While finding shelter in a book store from the icy winter wind last weekend, I leafed through colorful guide books about Seoul. Of all the architectural oddities I saw, Kring caught my eye and I decided to pay a visit. It had a Swiss cheese façade and inside the foyer a guide handed me a DSLR photo permit. For such a large building, it felt a bit sparse, but the absence of crowds and clutter heightened the impact of the architecture.
On the second floor café, Barret and I picked up a coffee which was ridiculously cheap- only a 2,000 won ‘donation’. Then we chose a table beneath a large domed light that looked like it was melting from its’ own heat. It felt hip and hopefully, by proxy, we were hip as well.
The three hour subway trip to Incheon Station was chilly and grueling. However, inside the warm cocoon of a bus, I was safely ensconced amongst a crowd of elderly Korean tourists. As we wound our way through the curiously beautiful city of Incheon- through the foggy ports with their international cargo and across the numerous bridges which stitch the city together, I dropped my pen. When I went to search for it, I hit my head on a plastic handle. The loud thud reverberated over the driver’s speech and I could feel my face turn red as all the passengers looked at me. The person behind found my pen while the woman to my right offered a candy and a bemused smile.
Halfway through the trip we passed over Incheon Bridge, which I had wanted to see ever since I saw a program about its’ construction on the Discovery Channel. The bridge leads to Yeongjong Island, which houses the Incheon International Airport. When I first entered Korea through this gateway, I was quickly whisked away by a driver holding a misspelled sign. Since then I had presumed that the island existed only there for the airport. However, after the Incheon City Tour, I realized there was an unexpectedly inhabited side of the island.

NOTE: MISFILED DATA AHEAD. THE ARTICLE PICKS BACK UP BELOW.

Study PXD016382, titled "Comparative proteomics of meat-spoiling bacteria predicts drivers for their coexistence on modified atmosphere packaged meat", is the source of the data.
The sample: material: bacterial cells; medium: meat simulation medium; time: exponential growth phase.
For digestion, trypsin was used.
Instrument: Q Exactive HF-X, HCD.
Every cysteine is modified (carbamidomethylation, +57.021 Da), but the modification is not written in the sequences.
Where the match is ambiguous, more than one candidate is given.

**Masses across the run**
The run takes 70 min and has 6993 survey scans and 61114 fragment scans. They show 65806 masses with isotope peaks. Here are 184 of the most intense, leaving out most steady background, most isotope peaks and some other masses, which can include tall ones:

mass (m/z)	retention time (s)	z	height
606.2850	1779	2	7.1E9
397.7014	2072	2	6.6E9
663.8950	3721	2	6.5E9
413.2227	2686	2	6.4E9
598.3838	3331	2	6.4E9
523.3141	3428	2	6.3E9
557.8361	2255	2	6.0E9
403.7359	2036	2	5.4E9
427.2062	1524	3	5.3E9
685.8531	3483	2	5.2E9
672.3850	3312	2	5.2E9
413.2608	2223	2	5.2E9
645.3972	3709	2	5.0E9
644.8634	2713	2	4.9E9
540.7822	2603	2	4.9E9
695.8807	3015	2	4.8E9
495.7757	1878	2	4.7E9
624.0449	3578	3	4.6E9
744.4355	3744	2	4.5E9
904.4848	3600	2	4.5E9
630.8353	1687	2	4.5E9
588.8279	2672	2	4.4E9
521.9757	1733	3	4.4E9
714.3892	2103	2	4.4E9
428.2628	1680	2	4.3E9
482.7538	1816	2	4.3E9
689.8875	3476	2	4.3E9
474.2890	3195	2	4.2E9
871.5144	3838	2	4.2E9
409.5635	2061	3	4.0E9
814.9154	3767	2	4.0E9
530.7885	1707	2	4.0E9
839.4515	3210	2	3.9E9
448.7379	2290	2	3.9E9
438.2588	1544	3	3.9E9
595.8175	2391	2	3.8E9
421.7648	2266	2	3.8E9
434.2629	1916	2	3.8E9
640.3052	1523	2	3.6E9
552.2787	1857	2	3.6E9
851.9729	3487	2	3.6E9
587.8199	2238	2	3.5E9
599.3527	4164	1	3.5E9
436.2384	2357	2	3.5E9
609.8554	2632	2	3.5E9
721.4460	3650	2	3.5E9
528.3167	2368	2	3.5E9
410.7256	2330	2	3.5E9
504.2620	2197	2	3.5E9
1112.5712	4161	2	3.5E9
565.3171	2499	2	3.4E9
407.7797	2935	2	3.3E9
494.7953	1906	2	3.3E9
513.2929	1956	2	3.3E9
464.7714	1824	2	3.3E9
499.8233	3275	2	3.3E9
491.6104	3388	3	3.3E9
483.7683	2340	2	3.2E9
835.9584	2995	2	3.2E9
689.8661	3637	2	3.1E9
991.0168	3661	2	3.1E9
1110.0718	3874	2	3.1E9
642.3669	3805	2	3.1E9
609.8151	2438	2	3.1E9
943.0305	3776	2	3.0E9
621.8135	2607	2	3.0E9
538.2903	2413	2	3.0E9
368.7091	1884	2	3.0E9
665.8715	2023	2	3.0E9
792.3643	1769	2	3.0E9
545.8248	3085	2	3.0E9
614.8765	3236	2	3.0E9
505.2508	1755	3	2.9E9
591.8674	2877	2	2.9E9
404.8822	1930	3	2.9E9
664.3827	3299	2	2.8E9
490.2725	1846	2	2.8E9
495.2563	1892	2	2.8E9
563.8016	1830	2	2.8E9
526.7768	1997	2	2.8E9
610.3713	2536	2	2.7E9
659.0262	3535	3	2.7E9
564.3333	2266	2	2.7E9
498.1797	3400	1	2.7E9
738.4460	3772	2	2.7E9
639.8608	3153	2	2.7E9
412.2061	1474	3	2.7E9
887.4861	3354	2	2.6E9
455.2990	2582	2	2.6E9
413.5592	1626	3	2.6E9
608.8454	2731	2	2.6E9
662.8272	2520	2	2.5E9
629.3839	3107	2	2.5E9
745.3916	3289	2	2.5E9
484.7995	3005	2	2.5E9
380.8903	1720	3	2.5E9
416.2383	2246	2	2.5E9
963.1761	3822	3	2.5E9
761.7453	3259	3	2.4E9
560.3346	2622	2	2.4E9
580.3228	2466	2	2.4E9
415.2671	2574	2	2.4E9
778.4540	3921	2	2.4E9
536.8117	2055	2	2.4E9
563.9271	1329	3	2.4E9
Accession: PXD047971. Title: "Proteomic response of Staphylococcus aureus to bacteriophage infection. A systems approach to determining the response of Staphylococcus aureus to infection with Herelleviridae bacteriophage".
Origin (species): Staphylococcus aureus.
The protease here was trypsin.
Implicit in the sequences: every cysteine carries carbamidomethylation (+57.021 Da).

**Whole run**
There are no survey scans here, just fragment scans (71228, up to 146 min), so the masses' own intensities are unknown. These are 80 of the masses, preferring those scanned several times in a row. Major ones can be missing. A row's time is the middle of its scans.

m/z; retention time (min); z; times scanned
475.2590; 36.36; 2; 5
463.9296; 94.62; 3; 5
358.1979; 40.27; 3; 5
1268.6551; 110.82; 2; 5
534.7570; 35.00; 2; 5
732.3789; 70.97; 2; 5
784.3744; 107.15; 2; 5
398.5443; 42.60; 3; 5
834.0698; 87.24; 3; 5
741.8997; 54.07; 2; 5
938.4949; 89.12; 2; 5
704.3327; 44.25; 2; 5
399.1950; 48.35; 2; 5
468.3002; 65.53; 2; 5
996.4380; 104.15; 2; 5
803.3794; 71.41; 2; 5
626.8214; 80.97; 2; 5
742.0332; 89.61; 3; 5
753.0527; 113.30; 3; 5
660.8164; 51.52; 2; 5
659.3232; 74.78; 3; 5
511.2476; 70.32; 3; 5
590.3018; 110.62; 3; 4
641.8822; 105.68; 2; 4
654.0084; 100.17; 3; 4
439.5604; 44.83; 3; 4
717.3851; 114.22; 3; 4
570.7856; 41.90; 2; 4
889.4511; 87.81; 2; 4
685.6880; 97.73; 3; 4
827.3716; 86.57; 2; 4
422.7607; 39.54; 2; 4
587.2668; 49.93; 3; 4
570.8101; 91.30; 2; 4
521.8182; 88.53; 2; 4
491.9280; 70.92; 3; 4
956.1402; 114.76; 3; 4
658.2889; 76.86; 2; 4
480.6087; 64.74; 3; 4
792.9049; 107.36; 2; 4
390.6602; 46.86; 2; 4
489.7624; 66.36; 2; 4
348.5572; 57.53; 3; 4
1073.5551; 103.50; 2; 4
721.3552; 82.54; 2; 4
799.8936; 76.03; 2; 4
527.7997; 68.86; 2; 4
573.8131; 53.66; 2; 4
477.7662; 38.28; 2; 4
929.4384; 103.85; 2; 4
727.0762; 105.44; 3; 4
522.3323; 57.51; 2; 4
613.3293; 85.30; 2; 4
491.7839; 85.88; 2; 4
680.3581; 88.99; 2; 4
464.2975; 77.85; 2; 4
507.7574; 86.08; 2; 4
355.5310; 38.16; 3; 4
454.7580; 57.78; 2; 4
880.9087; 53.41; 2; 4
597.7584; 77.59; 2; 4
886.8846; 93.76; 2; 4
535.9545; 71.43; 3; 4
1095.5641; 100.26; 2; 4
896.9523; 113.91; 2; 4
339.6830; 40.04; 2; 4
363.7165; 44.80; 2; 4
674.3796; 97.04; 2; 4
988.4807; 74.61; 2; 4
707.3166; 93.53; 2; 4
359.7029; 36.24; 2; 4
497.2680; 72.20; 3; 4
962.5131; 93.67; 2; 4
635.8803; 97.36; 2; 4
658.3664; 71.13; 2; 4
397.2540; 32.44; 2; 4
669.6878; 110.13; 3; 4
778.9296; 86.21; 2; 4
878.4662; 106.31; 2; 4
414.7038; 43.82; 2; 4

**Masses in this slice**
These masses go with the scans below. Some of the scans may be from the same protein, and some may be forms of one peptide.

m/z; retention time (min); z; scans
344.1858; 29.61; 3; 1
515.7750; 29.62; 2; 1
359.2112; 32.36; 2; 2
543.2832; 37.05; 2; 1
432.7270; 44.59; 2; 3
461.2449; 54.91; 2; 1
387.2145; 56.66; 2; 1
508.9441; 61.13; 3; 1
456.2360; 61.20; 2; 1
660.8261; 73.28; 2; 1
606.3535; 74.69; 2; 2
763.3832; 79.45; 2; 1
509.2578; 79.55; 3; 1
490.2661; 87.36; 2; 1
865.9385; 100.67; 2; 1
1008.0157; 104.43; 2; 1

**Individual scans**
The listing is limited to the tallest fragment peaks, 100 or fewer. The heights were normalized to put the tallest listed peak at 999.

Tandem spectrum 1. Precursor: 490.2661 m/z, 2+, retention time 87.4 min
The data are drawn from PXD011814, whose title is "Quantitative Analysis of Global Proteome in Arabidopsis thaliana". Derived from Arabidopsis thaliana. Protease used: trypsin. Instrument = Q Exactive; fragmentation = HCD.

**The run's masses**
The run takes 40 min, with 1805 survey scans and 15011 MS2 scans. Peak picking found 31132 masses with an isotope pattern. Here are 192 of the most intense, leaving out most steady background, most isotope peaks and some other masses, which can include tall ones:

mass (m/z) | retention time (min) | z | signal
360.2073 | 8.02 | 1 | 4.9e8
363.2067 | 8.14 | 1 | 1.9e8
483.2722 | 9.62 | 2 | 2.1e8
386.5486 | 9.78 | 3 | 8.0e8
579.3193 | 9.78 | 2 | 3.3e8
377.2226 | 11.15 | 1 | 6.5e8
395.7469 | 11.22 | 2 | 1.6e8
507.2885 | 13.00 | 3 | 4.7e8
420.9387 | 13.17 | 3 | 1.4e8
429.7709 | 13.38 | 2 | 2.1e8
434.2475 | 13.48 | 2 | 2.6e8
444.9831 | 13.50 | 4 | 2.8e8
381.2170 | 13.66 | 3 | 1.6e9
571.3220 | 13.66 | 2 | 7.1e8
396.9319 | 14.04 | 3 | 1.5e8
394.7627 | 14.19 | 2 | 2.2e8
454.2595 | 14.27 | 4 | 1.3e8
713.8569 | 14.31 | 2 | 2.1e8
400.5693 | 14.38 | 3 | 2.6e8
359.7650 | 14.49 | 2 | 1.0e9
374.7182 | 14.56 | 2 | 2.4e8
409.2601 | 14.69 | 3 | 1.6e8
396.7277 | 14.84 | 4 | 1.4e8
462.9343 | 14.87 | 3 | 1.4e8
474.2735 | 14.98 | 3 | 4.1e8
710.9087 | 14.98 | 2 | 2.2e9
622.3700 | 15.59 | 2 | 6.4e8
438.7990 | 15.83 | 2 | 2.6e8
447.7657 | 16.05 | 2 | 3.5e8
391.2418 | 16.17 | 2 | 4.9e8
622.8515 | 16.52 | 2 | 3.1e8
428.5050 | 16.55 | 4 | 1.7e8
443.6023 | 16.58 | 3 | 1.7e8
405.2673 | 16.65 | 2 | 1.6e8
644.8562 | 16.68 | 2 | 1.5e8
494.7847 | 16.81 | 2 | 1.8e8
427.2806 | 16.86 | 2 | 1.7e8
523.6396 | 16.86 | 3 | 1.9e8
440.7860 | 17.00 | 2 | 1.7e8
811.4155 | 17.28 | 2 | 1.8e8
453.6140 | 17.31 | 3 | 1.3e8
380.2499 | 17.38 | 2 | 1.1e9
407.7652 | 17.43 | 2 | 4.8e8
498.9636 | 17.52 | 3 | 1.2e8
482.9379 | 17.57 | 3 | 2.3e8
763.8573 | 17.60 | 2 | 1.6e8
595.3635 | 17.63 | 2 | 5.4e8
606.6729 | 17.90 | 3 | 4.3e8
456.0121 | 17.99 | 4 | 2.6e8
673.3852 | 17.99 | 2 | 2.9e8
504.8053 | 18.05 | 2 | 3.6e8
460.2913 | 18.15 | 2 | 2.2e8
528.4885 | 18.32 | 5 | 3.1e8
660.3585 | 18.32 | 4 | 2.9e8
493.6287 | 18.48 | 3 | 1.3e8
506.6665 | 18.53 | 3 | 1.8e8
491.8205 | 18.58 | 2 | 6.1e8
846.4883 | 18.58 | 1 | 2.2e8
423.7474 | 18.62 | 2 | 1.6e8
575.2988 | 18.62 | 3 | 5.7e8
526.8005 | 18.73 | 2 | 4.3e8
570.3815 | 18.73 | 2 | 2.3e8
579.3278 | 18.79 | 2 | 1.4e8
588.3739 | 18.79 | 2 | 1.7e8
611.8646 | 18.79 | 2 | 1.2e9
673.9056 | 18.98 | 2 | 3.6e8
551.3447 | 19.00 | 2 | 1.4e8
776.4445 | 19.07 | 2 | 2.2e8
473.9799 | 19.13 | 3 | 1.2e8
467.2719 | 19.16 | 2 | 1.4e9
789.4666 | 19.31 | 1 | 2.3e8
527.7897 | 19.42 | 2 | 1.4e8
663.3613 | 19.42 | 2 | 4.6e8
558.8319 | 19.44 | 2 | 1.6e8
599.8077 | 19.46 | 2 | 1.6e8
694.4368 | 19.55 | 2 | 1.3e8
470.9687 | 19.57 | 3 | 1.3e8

Along the coast were restaurants with translucent plastic tarps stretched taunt over simple frames. I was desperate to exit the bus and photograph everything we passed, but none of the other passengers had signaled the driver to stop and I wasn’t quite sure what to say. So the bus barreled on and butterscotch candy continued flowing in my direction. I was clawing my seat with anxiety and trying to form a plan of action when we pulled over for a second bathroom break (once again, thank goodness for ajummas). After a round a miscommunication with the driver I realized that another tour bus would not be coming, so from there on out I would need to catch the city bus back. I was reluctant to leave my caring ladies high and dry while they were in the bathroom, but I had to take care of my own business so to speak.
During my coastal meander I sidestepped washed up Styrofoam blocks, walked across unsteady metal planks, pushed though bushy overgrowth, and surveyed a wrecked boat. When my journey concluded at a deserted bus stop across from a scattering of chickens and goats, I knew I had just experienced something quite unique. It was a million miles away from jet setters and duty free shopping and the only rumbling engine I heard was from the empty city bus turning the corner.
How to get there:
Kring – Line 2 Samseong Station, Exit # 3. Walk straight, the building will be on the right.
Incheon City Tour – Line 1 Incheon Station, Exit #1. Upon exiting there is a tourism booth on the left. Purchase the tickets inside (7,000 won for the airport tour) and the bus departs from in front of the booth.